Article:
Keep Mail-Handling Employees Safe

Even if you don't think your business is a potential anthrax target, your employees' safety is still your top priority.
3 min read

Whether you're a sole proprietor or you have 100 employees, opening the mail has taken on a new significance in the wake of several recent anthrax cases. Though to date only media companies and government agencies have been specifically targeted, business owners nationwide are taking new precautions both when sending and receiving mail.

If the worst-case scenario were to happen--and you discover an anthrax infection at your business--you can be held liable. "As a general proposition, any exposure to harmful substances in the workplace subjects an employer to liability under the state worker's compensation scheme," says attorney Diana P. Scott, a shareholder in the litigation and labor and employment practices of Greenberg Traurig LLP's Los Angeles office. "This is true even in the absence of negligence by the employer. [You] cannot denounce or disavow potential liability through warnings or disclaimers that employees are working 'at their own risk.'"

Suggestions from Scott on how to create a safe mail environment at your business include:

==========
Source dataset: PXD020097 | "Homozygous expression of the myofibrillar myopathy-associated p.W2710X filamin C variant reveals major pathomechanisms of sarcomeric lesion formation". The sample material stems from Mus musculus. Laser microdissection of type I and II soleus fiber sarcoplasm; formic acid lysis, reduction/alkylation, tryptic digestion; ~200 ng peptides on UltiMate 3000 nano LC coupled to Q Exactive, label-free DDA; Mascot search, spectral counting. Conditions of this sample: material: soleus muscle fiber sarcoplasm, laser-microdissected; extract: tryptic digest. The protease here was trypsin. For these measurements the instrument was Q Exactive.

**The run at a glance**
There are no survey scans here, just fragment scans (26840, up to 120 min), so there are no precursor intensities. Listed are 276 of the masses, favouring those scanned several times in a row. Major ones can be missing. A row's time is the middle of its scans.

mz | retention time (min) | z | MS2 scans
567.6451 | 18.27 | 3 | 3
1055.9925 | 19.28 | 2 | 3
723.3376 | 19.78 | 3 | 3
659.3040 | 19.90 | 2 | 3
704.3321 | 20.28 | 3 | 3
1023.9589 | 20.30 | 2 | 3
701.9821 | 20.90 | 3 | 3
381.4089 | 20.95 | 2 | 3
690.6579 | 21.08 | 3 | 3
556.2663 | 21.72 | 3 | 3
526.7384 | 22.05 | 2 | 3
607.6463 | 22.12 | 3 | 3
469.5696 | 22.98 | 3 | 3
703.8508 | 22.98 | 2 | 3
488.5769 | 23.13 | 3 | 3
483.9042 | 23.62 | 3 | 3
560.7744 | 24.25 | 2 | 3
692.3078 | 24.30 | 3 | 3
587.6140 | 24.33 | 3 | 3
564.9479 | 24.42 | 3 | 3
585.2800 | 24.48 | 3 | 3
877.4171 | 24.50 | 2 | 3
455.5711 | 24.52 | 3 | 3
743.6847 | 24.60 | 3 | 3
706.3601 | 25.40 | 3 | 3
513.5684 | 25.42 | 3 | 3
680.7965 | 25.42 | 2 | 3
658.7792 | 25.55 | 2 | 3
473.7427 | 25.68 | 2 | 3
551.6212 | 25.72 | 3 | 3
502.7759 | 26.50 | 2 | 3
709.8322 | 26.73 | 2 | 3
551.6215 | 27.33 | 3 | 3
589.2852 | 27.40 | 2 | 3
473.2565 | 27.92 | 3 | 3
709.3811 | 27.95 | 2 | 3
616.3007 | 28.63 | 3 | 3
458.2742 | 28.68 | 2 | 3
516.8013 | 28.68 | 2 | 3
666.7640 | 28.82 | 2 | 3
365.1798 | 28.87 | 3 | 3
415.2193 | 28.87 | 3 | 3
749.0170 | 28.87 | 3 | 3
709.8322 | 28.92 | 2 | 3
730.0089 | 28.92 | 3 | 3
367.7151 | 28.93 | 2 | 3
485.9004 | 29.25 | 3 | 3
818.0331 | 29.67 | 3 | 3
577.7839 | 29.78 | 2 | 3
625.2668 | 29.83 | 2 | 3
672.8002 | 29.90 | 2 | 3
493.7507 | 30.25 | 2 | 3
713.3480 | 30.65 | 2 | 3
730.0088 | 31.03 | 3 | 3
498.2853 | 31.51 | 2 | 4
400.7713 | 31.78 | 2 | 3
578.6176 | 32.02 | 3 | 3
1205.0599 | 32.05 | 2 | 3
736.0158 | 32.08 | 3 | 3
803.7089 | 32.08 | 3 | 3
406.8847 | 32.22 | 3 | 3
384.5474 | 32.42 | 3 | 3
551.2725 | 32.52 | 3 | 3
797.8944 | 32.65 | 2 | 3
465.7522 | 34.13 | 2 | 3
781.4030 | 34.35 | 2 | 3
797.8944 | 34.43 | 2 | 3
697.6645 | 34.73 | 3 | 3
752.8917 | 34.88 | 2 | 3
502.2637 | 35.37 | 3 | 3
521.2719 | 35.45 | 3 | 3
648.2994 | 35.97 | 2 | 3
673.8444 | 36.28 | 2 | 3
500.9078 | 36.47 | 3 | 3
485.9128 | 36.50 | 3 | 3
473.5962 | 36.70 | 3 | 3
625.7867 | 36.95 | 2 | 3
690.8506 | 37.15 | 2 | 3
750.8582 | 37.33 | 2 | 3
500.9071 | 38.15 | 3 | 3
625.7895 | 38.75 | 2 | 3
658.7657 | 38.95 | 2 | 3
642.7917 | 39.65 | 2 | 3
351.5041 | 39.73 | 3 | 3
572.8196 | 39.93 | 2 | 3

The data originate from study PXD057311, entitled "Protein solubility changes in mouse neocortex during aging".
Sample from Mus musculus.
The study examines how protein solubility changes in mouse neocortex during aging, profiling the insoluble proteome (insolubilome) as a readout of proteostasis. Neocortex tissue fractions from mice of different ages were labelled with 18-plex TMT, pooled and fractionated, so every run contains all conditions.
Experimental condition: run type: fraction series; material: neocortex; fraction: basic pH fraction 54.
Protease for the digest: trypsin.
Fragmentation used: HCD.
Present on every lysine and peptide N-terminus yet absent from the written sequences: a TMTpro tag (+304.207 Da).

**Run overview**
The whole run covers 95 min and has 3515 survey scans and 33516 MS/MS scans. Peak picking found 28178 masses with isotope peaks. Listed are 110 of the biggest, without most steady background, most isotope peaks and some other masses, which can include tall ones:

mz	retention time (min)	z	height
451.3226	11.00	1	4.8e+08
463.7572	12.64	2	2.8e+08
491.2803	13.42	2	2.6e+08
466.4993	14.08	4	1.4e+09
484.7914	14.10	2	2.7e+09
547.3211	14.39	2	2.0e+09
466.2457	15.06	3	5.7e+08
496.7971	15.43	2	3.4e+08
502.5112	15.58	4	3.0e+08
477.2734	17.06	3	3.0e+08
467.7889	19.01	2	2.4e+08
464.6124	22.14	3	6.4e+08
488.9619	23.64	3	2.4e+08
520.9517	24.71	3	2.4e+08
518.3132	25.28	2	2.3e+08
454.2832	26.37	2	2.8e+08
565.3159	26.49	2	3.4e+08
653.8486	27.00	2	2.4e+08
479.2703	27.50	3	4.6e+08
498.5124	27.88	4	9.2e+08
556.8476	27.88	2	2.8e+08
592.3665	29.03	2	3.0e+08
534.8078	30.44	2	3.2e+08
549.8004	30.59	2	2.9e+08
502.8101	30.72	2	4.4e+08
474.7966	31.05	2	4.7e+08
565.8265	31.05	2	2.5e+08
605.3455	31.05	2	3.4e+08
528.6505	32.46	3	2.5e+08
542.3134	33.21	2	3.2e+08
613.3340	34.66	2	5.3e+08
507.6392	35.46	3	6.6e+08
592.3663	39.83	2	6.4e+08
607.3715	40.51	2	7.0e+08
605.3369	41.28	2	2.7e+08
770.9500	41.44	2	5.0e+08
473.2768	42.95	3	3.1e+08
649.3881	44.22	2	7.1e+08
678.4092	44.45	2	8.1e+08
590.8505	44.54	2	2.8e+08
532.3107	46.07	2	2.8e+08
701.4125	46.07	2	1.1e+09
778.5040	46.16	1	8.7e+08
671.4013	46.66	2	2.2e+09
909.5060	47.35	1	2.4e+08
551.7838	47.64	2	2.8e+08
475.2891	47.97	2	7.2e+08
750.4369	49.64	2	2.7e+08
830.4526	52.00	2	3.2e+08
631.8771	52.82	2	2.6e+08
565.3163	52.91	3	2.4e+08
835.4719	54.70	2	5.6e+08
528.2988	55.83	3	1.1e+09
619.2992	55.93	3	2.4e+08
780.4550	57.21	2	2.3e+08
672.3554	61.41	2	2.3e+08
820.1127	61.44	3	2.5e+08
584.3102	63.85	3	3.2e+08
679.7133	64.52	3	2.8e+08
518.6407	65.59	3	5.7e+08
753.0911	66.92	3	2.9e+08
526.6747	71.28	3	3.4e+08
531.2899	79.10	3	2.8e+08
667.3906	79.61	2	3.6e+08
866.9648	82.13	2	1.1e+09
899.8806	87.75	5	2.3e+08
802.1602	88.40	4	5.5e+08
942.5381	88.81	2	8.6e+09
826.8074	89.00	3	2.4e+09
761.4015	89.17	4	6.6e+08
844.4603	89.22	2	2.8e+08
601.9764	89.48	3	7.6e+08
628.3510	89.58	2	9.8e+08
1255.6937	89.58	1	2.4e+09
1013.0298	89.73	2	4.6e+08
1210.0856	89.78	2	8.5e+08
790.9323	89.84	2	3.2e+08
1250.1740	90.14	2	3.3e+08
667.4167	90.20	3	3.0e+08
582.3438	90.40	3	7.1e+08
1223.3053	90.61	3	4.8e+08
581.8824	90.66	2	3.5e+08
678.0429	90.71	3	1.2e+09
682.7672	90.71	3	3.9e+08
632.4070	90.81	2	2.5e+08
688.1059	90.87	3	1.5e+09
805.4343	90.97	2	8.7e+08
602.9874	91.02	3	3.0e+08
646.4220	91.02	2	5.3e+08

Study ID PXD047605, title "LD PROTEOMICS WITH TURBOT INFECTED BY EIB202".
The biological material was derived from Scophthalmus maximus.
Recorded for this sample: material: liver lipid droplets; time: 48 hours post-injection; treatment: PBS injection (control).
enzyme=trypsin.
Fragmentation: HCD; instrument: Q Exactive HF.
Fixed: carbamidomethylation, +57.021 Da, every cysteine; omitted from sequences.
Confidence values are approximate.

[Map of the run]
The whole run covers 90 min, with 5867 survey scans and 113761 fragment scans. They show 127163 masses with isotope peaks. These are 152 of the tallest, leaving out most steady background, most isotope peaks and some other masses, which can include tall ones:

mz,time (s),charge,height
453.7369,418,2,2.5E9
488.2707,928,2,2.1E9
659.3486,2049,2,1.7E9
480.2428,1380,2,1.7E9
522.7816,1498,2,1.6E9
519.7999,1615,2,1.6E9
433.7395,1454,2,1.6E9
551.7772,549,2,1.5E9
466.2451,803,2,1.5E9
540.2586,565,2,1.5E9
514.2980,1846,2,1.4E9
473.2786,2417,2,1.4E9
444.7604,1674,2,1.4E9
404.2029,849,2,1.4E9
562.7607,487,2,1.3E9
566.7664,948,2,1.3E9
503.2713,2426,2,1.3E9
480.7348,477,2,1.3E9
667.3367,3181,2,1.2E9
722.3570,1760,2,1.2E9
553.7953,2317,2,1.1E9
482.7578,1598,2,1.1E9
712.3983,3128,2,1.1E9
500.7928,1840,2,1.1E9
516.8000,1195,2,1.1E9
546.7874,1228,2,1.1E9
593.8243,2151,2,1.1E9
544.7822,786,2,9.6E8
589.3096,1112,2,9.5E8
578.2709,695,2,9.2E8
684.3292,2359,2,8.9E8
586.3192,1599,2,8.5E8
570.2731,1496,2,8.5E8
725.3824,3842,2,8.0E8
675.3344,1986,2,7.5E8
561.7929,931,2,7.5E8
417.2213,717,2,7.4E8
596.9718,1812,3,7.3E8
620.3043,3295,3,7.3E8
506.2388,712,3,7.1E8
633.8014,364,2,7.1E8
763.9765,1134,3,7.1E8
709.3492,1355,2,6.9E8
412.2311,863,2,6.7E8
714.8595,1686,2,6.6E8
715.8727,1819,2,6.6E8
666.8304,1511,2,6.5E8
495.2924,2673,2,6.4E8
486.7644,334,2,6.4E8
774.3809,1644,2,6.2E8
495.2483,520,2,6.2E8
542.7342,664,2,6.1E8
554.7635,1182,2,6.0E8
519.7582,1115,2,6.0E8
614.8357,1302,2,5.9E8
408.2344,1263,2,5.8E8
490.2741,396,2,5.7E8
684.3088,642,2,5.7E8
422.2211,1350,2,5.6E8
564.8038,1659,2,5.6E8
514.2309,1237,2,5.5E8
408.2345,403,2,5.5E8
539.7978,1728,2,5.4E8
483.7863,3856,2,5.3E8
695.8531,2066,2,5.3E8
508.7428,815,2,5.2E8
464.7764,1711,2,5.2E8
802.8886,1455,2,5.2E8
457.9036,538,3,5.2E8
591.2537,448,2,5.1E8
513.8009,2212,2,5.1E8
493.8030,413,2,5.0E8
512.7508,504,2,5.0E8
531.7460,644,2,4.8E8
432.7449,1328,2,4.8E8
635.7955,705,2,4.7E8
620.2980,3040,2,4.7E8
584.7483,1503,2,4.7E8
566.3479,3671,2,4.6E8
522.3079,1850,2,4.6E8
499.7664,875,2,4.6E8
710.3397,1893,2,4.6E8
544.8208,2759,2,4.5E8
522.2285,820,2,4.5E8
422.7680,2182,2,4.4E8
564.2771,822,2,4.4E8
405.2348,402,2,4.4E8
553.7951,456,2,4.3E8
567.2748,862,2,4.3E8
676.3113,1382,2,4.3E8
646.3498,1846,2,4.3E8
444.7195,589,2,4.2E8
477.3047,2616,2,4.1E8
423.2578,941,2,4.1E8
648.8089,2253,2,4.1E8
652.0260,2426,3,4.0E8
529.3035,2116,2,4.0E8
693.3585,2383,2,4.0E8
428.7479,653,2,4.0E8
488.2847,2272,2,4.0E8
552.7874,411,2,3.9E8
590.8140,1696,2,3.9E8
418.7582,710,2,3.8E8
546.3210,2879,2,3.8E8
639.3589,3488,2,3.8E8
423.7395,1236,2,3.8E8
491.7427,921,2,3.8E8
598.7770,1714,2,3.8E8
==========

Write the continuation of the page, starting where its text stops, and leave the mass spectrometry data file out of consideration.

• Educating your staff on how to watch for suspicious mail.
  • Instructing workers to dispose of any suspicious packages or letters in the garbage, closing off the immediate area and reporting the matter to you or another appropriate person on your staff.
  • Having everyone who came into contact with a suspicious package wash their hands immediately, avoid touching their face or someone else, and seek medical attention.

Two of the best resources for educating your employees on safe mail-handling practices are the guidelines set forth by the United States Postal Service (USPS) and the FBI (see "Resource Guide"). Companies like Mail Boxes Etc. are referring their franchisees to these guidelines, as well as enforcing their own security procedures.

At The Ink Well, a commercial printing and mailing company in Wheaton, Illinois, owned by our PR expert Al Lautenslager, employees are following USPS guidelines for opening mail. "As far as outgoing mail, any new mailing customer has to be approved by me, just like a credit application has to be approved," says Lautenslager. "All employees working with outgoing mail customers and mail have a general heightened sense of awareness."

If you're sending out mail on a large scale, such as a direct-mail campaign, you'll want to be diligent in creating a safe mail appearance so your recipients don't just throw it in the trash. "Putting your logo with a clear return address is essential. Putting a URL or 800 number [on the envelope] assures folks that they're receiving from a reputable marketer," says Louis Mastria of the Direct Marketing Association. "E-mail, telemarketing and postcards play a part in the short-term crisis, as a way to pre-notify people of upcoming mail."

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